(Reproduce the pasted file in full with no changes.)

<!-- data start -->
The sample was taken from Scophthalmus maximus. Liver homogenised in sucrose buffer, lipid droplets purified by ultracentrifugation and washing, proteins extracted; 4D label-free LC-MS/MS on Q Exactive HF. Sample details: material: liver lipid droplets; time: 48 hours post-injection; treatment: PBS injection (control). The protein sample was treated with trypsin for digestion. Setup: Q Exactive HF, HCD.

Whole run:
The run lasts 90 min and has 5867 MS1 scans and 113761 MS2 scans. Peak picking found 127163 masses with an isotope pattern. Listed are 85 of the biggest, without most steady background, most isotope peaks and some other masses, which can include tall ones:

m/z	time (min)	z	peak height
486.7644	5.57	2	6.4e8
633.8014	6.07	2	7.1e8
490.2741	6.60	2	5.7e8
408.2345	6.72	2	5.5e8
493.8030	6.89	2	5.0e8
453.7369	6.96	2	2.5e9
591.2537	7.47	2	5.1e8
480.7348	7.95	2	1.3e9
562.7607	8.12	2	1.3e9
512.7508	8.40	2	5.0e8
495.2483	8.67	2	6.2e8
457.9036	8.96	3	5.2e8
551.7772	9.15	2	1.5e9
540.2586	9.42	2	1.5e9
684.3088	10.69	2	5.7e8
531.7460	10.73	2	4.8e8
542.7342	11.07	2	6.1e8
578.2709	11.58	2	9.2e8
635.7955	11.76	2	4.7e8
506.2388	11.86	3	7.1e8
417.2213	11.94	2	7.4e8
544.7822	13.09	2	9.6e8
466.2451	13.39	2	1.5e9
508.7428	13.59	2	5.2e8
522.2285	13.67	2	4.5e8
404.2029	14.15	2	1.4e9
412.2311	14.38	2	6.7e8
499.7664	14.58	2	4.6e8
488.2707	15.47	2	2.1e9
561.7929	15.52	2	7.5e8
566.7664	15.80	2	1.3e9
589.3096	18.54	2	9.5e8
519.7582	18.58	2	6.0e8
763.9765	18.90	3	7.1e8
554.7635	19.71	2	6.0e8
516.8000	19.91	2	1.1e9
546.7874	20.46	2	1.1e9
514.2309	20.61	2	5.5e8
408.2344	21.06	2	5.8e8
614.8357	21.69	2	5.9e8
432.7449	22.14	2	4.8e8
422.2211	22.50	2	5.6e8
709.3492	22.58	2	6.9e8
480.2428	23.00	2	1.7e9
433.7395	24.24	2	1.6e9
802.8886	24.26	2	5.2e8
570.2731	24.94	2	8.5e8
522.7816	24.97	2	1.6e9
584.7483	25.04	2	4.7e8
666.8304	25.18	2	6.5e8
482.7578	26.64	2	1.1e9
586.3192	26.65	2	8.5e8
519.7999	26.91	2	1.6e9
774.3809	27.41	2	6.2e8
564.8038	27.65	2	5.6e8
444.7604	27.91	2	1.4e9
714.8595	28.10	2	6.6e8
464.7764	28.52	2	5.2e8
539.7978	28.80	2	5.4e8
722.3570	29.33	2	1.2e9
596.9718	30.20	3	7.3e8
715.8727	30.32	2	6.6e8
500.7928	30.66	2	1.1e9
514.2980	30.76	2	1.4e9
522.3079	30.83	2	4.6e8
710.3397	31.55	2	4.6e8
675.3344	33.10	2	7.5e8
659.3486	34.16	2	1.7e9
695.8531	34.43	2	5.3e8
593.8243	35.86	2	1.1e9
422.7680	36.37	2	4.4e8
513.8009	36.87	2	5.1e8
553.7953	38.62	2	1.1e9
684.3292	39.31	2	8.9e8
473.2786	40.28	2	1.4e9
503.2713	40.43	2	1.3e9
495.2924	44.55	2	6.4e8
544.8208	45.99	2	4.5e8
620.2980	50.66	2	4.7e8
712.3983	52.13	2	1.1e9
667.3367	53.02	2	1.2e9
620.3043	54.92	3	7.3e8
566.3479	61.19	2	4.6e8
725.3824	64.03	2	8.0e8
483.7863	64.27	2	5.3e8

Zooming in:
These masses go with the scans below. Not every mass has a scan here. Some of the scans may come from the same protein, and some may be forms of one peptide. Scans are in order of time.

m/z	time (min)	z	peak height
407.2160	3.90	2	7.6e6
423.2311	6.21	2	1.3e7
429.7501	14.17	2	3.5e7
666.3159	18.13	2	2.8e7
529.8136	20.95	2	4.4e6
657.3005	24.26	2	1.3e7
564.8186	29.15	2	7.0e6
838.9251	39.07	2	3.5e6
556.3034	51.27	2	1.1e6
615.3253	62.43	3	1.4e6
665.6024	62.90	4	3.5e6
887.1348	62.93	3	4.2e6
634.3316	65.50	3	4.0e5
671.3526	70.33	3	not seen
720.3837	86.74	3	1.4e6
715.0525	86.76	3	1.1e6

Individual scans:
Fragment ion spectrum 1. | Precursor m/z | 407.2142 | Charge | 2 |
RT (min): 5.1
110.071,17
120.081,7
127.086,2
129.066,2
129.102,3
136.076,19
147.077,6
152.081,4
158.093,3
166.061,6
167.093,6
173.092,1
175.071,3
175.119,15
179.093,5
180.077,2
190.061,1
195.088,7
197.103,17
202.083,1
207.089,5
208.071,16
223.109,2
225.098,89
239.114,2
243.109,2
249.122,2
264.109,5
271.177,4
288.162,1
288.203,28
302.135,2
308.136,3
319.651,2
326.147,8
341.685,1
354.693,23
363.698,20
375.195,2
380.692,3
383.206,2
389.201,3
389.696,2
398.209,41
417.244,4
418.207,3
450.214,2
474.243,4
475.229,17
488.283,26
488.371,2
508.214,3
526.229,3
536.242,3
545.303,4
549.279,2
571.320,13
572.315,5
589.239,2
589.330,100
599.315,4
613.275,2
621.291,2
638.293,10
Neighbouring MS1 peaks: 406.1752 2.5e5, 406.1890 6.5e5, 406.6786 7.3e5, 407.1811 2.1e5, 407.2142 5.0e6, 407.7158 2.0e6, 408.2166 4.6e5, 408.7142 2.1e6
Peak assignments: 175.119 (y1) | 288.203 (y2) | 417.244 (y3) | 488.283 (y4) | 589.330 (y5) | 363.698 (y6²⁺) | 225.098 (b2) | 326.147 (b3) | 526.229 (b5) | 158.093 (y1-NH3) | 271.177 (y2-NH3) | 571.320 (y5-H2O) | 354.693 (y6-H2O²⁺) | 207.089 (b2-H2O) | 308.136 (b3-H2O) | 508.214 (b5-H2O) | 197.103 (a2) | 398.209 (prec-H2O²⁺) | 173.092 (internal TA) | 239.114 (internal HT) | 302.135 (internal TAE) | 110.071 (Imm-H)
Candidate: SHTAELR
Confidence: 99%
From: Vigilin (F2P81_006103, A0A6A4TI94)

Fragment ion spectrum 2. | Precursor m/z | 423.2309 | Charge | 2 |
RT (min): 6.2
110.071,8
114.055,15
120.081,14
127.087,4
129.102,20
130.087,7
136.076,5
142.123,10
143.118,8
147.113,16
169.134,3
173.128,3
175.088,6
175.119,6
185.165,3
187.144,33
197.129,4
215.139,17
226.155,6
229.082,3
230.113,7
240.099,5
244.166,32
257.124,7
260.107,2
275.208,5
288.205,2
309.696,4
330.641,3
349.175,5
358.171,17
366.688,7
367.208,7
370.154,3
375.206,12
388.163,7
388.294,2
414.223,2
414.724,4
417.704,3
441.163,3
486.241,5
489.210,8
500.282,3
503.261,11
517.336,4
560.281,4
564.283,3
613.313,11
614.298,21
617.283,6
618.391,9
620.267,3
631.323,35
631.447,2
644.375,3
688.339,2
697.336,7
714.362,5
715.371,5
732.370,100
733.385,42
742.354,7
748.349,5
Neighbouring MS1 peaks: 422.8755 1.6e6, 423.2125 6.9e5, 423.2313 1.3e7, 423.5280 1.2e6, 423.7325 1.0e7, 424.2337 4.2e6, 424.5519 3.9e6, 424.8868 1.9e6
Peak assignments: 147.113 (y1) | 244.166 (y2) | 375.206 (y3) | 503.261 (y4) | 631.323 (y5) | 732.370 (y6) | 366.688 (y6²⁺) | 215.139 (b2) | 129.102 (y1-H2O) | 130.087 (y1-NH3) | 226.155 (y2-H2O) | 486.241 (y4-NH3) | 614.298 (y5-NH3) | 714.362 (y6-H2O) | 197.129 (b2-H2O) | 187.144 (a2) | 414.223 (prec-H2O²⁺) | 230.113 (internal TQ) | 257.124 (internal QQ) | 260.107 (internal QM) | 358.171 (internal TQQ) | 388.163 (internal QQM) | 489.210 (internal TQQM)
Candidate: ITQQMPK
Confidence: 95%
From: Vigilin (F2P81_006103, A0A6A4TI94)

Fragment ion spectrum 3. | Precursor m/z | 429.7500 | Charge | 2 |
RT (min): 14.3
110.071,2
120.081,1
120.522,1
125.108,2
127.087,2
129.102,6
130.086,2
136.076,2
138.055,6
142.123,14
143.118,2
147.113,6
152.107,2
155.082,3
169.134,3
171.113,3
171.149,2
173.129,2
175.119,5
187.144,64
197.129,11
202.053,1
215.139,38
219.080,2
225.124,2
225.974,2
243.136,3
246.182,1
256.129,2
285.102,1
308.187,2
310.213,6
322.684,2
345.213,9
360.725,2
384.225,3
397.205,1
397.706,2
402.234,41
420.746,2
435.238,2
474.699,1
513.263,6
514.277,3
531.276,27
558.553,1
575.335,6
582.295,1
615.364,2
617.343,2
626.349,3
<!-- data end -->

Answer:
The sample was taken from Scophthalmus maximus. Liver homogenised in sucrose buffer, lipid droplets purified by ultracentrifugation and washing, proteins extracted; 4D label-free LC-MS/MS on Q Exactive HF. Sample details: material: liver lipid droplets; time: 48 hours post-injection; treatment: PBS injection (control). The protein sample was treated with trypsin for digestion. Setup: Q Exactive HF, HCD.

Whole run:
The run lasts 90 min and has 5867 MS1 scans and 113761 MS2 scans. Peak picking found 127163 masses with an isotope pattern. Listed are 85 of the biggest, without most steady background, most isotope peaks and some other masses, which can include tall ones:

m/z	time (min)	z	peak height
486.7644	5.57	2	6.4e8
633.8014	6.07	2	7.1e8
490.2741	6.60	2	5.7e8
408.2345	6.72	2	5.5e8
493.8030	6.89	2	5.0e8
453.7369	6.96	2	2.5e9
591.2537	7.47	2	5.1e8
480.7348	7.95	2	1.3e9
562.7607	8.12	2	1.3e9
512.7508	8.40	2	5.0e8
495.2483	8.67	2	6.2e8
457.9036	8.96	3	5.2e8
551.7772	9.15	2	1.5e9
540.2586	9.42	2	1.5e9
684.3088	10.69	2	5.7e8
531.7460	10.73	2	4.8e8
542.7342	11.07	2	6.1e8
578.2709	11.58	2	9.2e8
635.7955	11.76	2	4.7e8
506.2388	11.86	3	7.1e8
417.2213	11.94	2	7.4e8
544.7822	13.09	2	9.6e8
466.2451	13.39	2	1.5e9
508.7428	13.59	2	5.2e8
522.2285	13.67	2	4.5e8
404.2029	14.15	2	1.4e9
412.2311	14.38	2	6.7e8
499.7664	14.58	2	4.6e8
488.2707	15.47	2	2.1e9
561.7929	15.52	2	7.5e8
566.7664	15.80	2	1.3e9
589.3096	18.54	2	9.5e8
519.7582	18.58	2	6.0e8
763.9765	18.90	3	7.1e8
554.7635	19.71	2	6.0e8
516.8000	19.91	2	1.1e9
546.7874	20.46	2	1.1e9
514.2309	20.61	2	5.5e8
408.2344	21.06	2	5.8e8
614.8357	21.69	2	5.9e8
432.7449	22.14	2	4.8e8
422.2211	22.50	2	5.6e8
709.3492	22.58	2	6.9e8
480.2428	23.00	2	1.7e9
433.7395	24.24	2	1.6e9
802.8886	24.26	2	5.2e8
570.2731	24.94	2	8.5e8
522.7816	24.97	2	1.6e9
584.7483	25.04	2	4.7e8
666.8304	25.18	2	6.5e8
482.7578	26.64	2	1.1e9
586.3192	26.65	2	8.5e8
519.7999	26.91	2	1.6e9
774.3809	27.41	2	6.2e8
564.8038	27.65	2	5.6e8
444.7604	27.91	2	1.4e9
714.8595	28.10	2	6.6e8
464.7764	28.52	2	5.2e8
539.7978	28.80	2	5.4e8
722.3570	29.33	2	1.2e9
596.9718	30.20	3	7.3e8
715.8727	30.32	2	6.6e8
500.7928	30.66	2	1.1e9
514.2980	30.76	2	1.4e9
522.3079	30.83	2	4.6e8
710.3397	31.55	2	4.6e8
675.3344	33.10	2	7.5e8
659.3486	34.16	2	1.7e9
695.8531	34.43	2	5.3e8
593.8243	35.86	2	1.1e9
422.7680	36.37	2	4.4e8
513.8009	36.87	2	5.1e8
553.7953	38.62	2	1.1e9
684.3292	39.31	2	8.9e8
473.2786	40.28	2	1.4e9
503.2713	40.43	2	1.3e9
495.2924	44.55	2	6.4e8
544.8208	45.99	2	4.5e8
620.2980	50.66	2	4.7e8
712.3983	52.13	2	1.1e9
667.3367	53.02	2	1.2e9
620.3043	54.92	3	7.3e8
566.3479	61.19	2	4.6e8
725.3824	64.03	2	8.0e8
483.7863	64.27	2	5.3e8

Zooming in:
These masses go with the scans below. Not every mass has a scan here. Some of the scans may come from the same protein, and some may be forms of one peptide. Scans are in order of time.

m/z	time (min)	z	peak height
407.2160	3.90	2	7.6e6
423.2311	6.21	2	1.3e7
429.7501	14.17	2	3.5e7
666.3159	18.13	2	2.8e7
529.8136	20.95	2	4.4e6
657.3005	24.26	2	1.3e7
564.8186	29.15	2	7.0e6
838.9251	39.07	2	3.5e6
556.3034	51.27	2	1.1e6
615.3253	62.43	3	1.4e6
665.6024	62.90	4	3.5e6
887.1348	62.93	3	4.2e6
634.3316	65.50	3	4.0e5
671.3526	70.33	3	not seen
720.3837	86.74	3	1.4e6
715.0525	86.76	3	1.1e6

Individual scans:
Fragment ion spectrum 1. | Precursor m/z | 407.2142 | Charge | 2 |
RT (min): 5.1
110.071,17
120.081,7
127.086,2
129.066,2
129.102,3
136.076,19
147.077,6
152.081,4
158.093,3
166.061,6
167.093,6
173.092,1
175.071,3
175.119,15
179.093,5
180.077,2
190.061,1
195.088,7
197.103,17
202.083,1
207.089,5
208.071,16
223.109,2
225.098,89
239.114,2
243.109,2
249.122,2
264.109,5
271.177,4
288.162,1
288.203,28
302.135,2
308.136,3
319.651,2
326.147,8
341.685,1
354.693,23
363.698,20
375.195,2
380.692,3
383.206,2
389.201,3
389.696,2
398.209,41
417.244,4
418.207,3
450.214,2
474.243,4
475.229,17
488.283,26
488.371,2
508.214,3
526.229,3
536.242,3
545.303,4
549.279,2
571.320,13
572.315,5
589.239,2
589.330,100
599.315,4
613.275,2
621.291,2
638.293,10
Neighbouring MS1 peaks: 406.1752 2.5e5, 406.1890 6.5e5, 406.6786 7.3e5, 407.1811 2.1e5, 407.2142 5.0e6, 407.7158 2.0e6, 408.2166 4.6e5, 408.7142 2.1e6
Peak assignments: 175.119 (y1) | 288.203 (y2) | 417.244 (y3) | 488.283 (y4) | 589.330 (y5) | 363.698 (y6²⁺) | 225.098 (b2) | 326.147 (b3) | 526.229 (b5) | 158.093 (y1-NH3) | 271.177 (y2-NH3) | 571.320 (y5-H2O) | 354.693 (y6-H2O²⁺) | 207.089 (b2-H2O) | 308.136 (b3-H2O) | 508.214 (b5-H2O) | 197.103 (a2) | 398.209 (prec-H2O²⁺) | 173.092 (internal TA) | 239.114 (internal HT) | 302.135 (internal TAE) | 110.071 (Imm-H)
Candidate: SHTAELR
Confidence: 99%
From: Vigilin (F2P81_006103, A0A6A4TI94)

Fragment ion spectrum 2. | Precursor m/z | 423.2309 | Charge | 2 |
RT (min): 6.2
110.071,8
114.055,15
120.081,14
127.087,4
129.102,20
130.087,7
136.076,5
142.123,10
143.118,8
147.113,16
169.134,3
173.128,3
175.088,6
175.119,6
185.165,3
187.144,33
197.129,4
215.139,17
226.155,6
229.082,3
230.113,7
240.099,5
244.166,32
257.124,7
260.107,2
275.208,5
288.205,2
309.696,4
330.641,3
349.175,5
358.171,17
366.688,7
367.208,7
370.154,3
375.206,12
388.163,7
388.294,2
414.223,2
414.724,4
417.704,3
441.163,3
486.241,5
489.210,8
500.282,3
503.261,11
517.336,4
560.281,4
564.283,3
613.313,11
614.298,21
617.283,6
618.391,9
620.267,3
631.323,35
631.447,2
644.375,3
688.339,2
697.336,7
714.362,5
715.371,5
732.370,100
733.385,42
742.354,7
748.349,5
Neighbouring MS1 peaks: 422.8755 1.6e6, 423.2125 6.9e5, 423.2313 1.3e7, 423.5280 1.2e6, 423.7325 1.0e7, 424.2337 4.2e6, 424.5519 3.9e6, 424.8868 1.9e6
Peak assignments: 147.113 (y1) | 244.166 (y2) | 375.206 (y3) | 503.261 (y4) | 631.323 (y5) | 732.370 (y6) | 366.688 (y6²⁺) | 215.139 (b2) | 129.102 (y1-H2O) | 130.087 (y1-NH3) | 226.155 (y2-H2O) | 486.241 (y4-NH3) | 614.298 (y5-NH3) | 714.362 (y6-H2O) | 197.129 (b2-H2O) | 187.144 (a2) | 414.223 (prec-H2O²⁺) | 230.113 (internal TQ) | 257.124 (internal QQ) | 260.107 (internal QM) | 358.171 (internal TQQ) | 388.163 (internal QQM) | 489.210 (internal TQQM)
Candidate: ITQQMPK
Confidence: 95%
From: Vigilin (F2P81_006103, A0A6A4TI94)

Fragment ion spectrum 3. | Precursor m/z | 429.7500 | Charge | 2 |
RT (min): 14.3
110.071,2
120.081,1
120.522,1
125.108,2
127.087,2
129.102,6
130.086,2
136.076,2
138.055,6
142.123,14
143.118,2
147.113,6
152.107,2
155.082,3
169.134,3
171.113,3
171.149,2
173.129,2
175.119,5
187.144,64
197.129,11
202.053,1
215.139,38
219.080,2
225.124,2
225.974,2
243.136,3
246.182,1
256.129,2
285.102,1
308.187,2
310.213,6
322.684,2
345.213,9
360.725,2
384.225,3
397.205,1
397.706,2
402.234,41
420.746,2
435.238,2
474.699,1
513.263,6
514.277,3
531.276,27
558.553,1
575.335,6
582.295,1
615.364,2
617.343,2
626.349,3